The railway with double catanary is also interesting. The tracks must not be the ground. I wonder why?
could be fear of electricity? I was wondering the same thing. Or maybe it was an existing freight line and the rail joints weren't bonded, so stringing double wires was considered easier?
Ken in Texas
Spaced like that reminds me of the trolley buses we used to have. Could they actually be over the road?
Double contact overhead for street railway systems was uncommon after the experimental years; I thought the Cincinnati system was the only one in the USA using double contact overhead into the 20th century, but Wikipedia says there was also a small system (2 mi of track) in Merrill, WI that did, too.
Dallas Texas had electric rubber tire buses that used double overhead wires in the 60s, with swivel arms on top that allowed the bus to move one lane left and right and make turns on to adjacent streets that had over head wires.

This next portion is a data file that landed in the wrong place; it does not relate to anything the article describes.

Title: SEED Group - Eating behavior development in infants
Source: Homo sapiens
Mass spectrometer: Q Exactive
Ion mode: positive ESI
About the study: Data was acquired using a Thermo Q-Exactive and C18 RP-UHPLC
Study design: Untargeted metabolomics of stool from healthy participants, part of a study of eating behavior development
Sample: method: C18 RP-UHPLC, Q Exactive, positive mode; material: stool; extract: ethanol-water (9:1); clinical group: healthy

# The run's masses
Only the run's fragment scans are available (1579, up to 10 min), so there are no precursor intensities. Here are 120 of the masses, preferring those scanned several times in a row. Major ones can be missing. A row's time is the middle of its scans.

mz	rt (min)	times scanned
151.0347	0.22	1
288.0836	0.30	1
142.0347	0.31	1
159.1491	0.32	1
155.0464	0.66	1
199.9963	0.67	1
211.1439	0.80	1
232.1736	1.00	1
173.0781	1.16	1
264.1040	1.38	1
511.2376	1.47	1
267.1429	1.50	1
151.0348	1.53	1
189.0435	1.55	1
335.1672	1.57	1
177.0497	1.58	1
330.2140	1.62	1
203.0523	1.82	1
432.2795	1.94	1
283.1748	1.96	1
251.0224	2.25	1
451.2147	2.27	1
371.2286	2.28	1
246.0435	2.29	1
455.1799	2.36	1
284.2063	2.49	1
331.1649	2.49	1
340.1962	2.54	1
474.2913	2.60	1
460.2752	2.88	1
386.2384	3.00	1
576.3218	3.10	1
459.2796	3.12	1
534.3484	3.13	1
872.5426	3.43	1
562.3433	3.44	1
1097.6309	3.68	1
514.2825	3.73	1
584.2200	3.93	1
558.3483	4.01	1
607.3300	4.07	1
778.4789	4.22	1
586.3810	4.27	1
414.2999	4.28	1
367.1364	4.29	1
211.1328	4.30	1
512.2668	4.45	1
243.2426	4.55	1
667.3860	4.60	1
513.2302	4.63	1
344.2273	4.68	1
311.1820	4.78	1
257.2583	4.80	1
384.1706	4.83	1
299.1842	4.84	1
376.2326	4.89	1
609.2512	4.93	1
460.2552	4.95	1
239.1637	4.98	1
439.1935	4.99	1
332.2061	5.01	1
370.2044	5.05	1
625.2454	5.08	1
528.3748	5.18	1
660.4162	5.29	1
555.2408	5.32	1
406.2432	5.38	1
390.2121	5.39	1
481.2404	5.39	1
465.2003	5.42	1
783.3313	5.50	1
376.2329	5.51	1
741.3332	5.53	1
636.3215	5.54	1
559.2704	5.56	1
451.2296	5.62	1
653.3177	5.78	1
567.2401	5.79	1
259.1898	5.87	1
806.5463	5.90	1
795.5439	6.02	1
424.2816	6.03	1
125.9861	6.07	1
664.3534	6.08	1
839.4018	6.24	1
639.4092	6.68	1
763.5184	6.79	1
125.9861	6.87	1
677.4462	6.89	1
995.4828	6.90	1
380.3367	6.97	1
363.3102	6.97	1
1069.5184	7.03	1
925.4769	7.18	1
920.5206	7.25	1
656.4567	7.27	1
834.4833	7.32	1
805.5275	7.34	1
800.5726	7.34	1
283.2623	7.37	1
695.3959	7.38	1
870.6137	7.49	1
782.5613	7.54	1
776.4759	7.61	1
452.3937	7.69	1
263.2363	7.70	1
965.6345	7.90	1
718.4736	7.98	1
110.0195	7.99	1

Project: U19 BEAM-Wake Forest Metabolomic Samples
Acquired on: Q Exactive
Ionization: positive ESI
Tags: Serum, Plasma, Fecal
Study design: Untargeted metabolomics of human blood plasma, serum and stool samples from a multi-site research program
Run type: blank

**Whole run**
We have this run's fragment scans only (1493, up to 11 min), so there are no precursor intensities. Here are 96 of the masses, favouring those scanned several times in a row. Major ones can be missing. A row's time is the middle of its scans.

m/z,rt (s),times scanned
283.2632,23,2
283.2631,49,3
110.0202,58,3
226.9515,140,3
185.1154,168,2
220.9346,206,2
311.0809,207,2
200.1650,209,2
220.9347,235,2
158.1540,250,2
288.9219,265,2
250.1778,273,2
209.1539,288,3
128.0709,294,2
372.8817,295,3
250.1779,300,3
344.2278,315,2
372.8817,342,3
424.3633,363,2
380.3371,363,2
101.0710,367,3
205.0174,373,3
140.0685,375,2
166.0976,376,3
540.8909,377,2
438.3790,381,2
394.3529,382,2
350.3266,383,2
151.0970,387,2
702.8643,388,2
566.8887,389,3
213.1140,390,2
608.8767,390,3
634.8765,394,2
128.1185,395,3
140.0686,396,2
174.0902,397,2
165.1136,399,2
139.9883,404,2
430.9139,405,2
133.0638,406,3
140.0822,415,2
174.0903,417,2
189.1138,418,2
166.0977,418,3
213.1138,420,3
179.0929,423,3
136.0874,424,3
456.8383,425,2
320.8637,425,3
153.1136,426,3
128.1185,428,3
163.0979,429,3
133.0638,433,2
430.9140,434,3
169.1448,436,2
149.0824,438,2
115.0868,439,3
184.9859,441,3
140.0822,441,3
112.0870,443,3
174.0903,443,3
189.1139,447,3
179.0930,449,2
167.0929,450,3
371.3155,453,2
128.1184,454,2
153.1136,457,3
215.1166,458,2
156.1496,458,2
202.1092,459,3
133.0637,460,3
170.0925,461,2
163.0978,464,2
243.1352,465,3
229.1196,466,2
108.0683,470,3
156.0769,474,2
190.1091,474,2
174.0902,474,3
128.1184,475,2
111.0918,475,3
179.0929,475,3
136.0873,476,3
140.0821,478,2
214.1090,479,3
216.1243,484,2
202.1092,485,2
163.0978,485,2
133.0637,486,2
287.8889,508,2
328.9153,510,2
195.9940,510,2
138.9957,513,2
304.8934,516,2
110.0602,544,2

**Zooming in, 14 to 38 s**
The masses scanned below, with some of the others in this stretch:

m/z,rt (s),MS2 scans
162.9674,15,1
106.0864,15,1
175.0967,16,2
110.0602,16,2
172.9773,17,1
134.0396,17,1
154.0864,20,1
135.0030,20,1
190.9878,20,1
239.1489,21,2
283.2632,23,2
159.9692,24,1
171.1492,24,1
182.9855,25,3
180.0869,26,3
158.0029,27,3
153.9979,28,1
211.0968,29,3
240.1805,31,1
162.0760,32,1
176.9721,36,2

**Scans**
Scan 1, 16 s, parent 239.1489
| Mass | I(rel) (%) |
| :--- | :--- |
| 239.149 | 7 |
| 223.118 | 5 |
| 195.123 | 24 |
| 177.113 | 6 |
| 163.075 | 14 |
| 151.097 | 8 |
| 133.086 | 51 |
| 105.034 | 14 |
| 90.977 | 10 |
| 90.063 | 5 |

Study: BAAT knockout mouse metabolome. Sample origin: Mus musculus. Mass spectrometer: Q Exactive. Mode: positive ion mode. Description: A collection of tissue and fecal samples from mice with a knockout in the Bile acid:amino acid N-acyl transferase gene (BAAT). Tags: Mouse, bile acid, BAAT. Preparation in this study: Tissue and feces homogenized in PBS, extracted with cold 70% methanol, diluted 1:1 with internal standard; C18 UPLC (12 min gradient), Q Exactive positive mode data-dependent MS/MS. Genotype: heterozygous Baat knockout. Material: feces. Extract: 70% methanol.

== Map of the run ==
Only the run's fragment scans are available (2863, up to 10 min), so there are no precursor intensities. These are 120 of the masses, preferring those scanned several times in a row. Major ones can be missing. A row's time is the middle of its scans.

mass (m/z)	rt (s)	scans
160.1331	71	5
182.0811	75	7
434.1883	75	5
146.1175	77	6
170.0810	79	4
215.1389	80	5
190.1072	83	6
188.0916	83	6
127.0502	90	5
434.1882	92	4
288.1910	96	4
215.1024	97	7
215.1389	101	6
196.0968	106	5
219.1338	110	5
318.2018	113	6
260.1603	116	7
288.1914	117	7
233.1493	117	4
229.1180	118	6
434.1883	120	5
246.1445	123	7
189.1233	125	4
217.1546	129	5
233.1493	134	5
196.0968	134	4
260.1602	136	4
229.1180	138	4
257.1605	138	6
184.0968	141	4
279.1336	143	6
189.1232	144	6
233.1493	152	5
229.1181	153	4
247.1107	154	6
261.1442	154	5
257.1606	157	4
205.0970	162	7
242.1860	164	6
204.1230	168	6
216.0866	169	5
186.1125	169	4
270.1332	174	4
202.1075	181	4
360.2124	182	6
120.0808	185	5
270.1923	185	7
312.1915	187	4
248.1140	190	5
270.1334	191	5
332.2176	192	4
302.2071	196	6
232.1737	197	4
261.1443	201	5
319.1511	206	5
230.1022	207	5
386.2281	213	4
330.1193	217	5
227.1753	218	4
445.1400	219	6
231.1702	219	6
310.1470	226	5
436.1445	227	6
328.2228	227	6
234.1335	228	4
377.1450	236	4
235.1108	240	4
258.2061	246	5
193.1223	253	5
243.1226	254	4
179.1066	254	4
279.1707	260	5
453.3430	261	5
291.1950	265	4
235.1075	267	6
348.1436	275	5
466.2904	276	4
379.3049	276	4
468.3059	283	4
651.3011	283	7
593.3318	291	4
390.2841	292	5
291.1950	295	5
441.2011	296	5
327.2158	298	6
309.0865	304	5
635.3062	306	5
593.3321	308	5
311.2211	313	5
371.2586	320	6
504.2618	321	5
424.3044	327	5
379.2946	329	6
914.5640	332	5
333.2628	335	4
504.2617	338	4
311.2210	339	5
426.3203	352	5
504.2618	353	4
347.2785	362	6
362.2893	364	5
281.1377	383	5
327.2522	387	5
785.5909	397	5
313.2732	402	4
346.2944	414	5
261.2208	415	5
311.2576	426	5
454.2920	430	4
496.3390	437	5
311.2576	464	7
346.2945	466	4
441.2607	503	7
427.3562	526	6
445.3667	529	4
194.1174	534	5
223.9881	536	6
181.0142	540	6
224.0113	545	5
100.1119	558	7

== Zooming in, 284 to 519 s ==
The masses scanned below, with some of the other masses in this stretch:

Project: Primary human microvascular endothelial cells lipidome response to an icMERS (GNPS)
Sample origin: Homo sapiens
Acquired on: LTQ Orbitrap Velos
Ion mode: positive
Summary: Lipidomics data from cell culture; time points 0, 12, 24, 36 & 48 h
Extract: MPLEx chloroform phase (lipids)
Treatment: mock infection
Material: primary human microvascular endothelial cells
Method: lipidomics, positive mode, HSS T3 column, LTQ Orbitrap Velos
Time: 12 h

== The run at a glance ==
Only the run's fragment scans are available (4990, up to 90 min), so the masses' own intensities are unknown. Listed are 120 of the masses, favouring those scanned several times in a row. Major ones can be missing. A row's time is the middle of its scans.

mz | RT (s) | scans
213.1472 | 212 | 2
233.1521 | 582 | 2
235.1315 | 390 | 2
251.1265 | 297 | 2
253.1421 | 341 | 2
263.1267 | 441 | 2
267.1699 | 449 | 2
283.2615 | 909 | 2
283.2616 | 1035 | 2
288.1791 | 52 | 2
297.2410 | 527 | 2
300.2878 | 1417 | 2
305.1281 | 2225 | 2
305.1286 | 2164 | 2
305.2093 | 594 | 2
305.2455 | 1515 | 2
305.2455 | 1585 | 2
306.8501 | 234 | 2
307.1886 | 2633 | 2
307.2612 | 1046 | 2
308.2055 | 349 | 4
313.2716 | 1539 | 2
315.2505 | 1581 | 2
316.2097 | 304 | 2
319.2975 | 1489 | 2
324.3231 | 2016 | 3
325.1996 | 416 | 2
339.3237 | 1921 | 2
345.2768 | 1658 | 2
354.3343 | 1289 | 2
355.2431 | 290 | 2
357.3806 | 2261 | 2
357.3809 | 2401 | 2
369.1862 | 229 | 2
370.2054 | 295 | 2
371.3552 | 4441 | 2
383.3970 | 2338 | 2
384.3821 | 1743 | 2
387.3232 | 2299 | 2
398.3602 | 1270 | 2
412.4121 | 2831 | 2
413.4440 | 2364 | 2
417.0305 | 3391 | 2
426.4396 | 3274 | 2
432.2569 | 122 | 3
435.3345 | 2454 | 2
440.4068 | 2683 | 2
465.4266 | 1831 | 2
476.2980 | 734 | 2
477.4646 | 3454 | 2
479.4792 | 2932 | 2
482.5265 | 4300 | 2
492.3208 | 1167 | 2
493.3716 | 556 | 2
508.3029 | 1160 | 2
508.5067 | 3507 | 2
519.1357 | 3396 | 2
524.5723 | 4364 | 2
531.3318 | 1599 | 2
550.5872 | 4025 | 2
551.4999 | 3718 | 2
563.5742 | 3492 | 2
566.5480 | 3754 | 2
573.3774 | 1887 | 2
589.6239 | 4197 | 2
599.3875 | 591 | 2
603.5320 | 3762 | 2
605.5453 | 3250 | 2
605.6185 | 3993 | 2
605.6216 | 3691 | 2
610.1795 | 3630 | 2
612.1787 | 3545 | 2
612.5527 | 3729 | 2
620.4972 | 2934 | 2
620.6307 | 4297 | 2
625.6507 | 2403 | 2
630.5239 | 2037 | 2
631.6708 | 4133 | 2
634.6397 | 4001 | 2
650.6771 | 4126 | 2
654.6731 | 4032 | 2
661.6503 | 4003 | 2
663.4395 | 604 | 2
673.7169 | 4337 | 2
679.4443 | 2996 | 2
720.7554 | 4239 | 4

There it is!
The perfect structure to model for my 1/4" to the foot railroad! Nice photo to 'guess/calculate' dimensions. Some creative use of rubber plaster molds for the block (cast to look like stone)work. The signage will be nice detail.
As in many past photo posts... Great find Jay!
PS Gotta love the wheels on that tank truck!
Jim D., St. Joseph MO. had the same type of system for years, up into the '70's I think. Back then there were rails still visible in the streets for the trolley's, don't know if they used the same system as the buses or not. They were pretty much gone by the time I can remember. Dave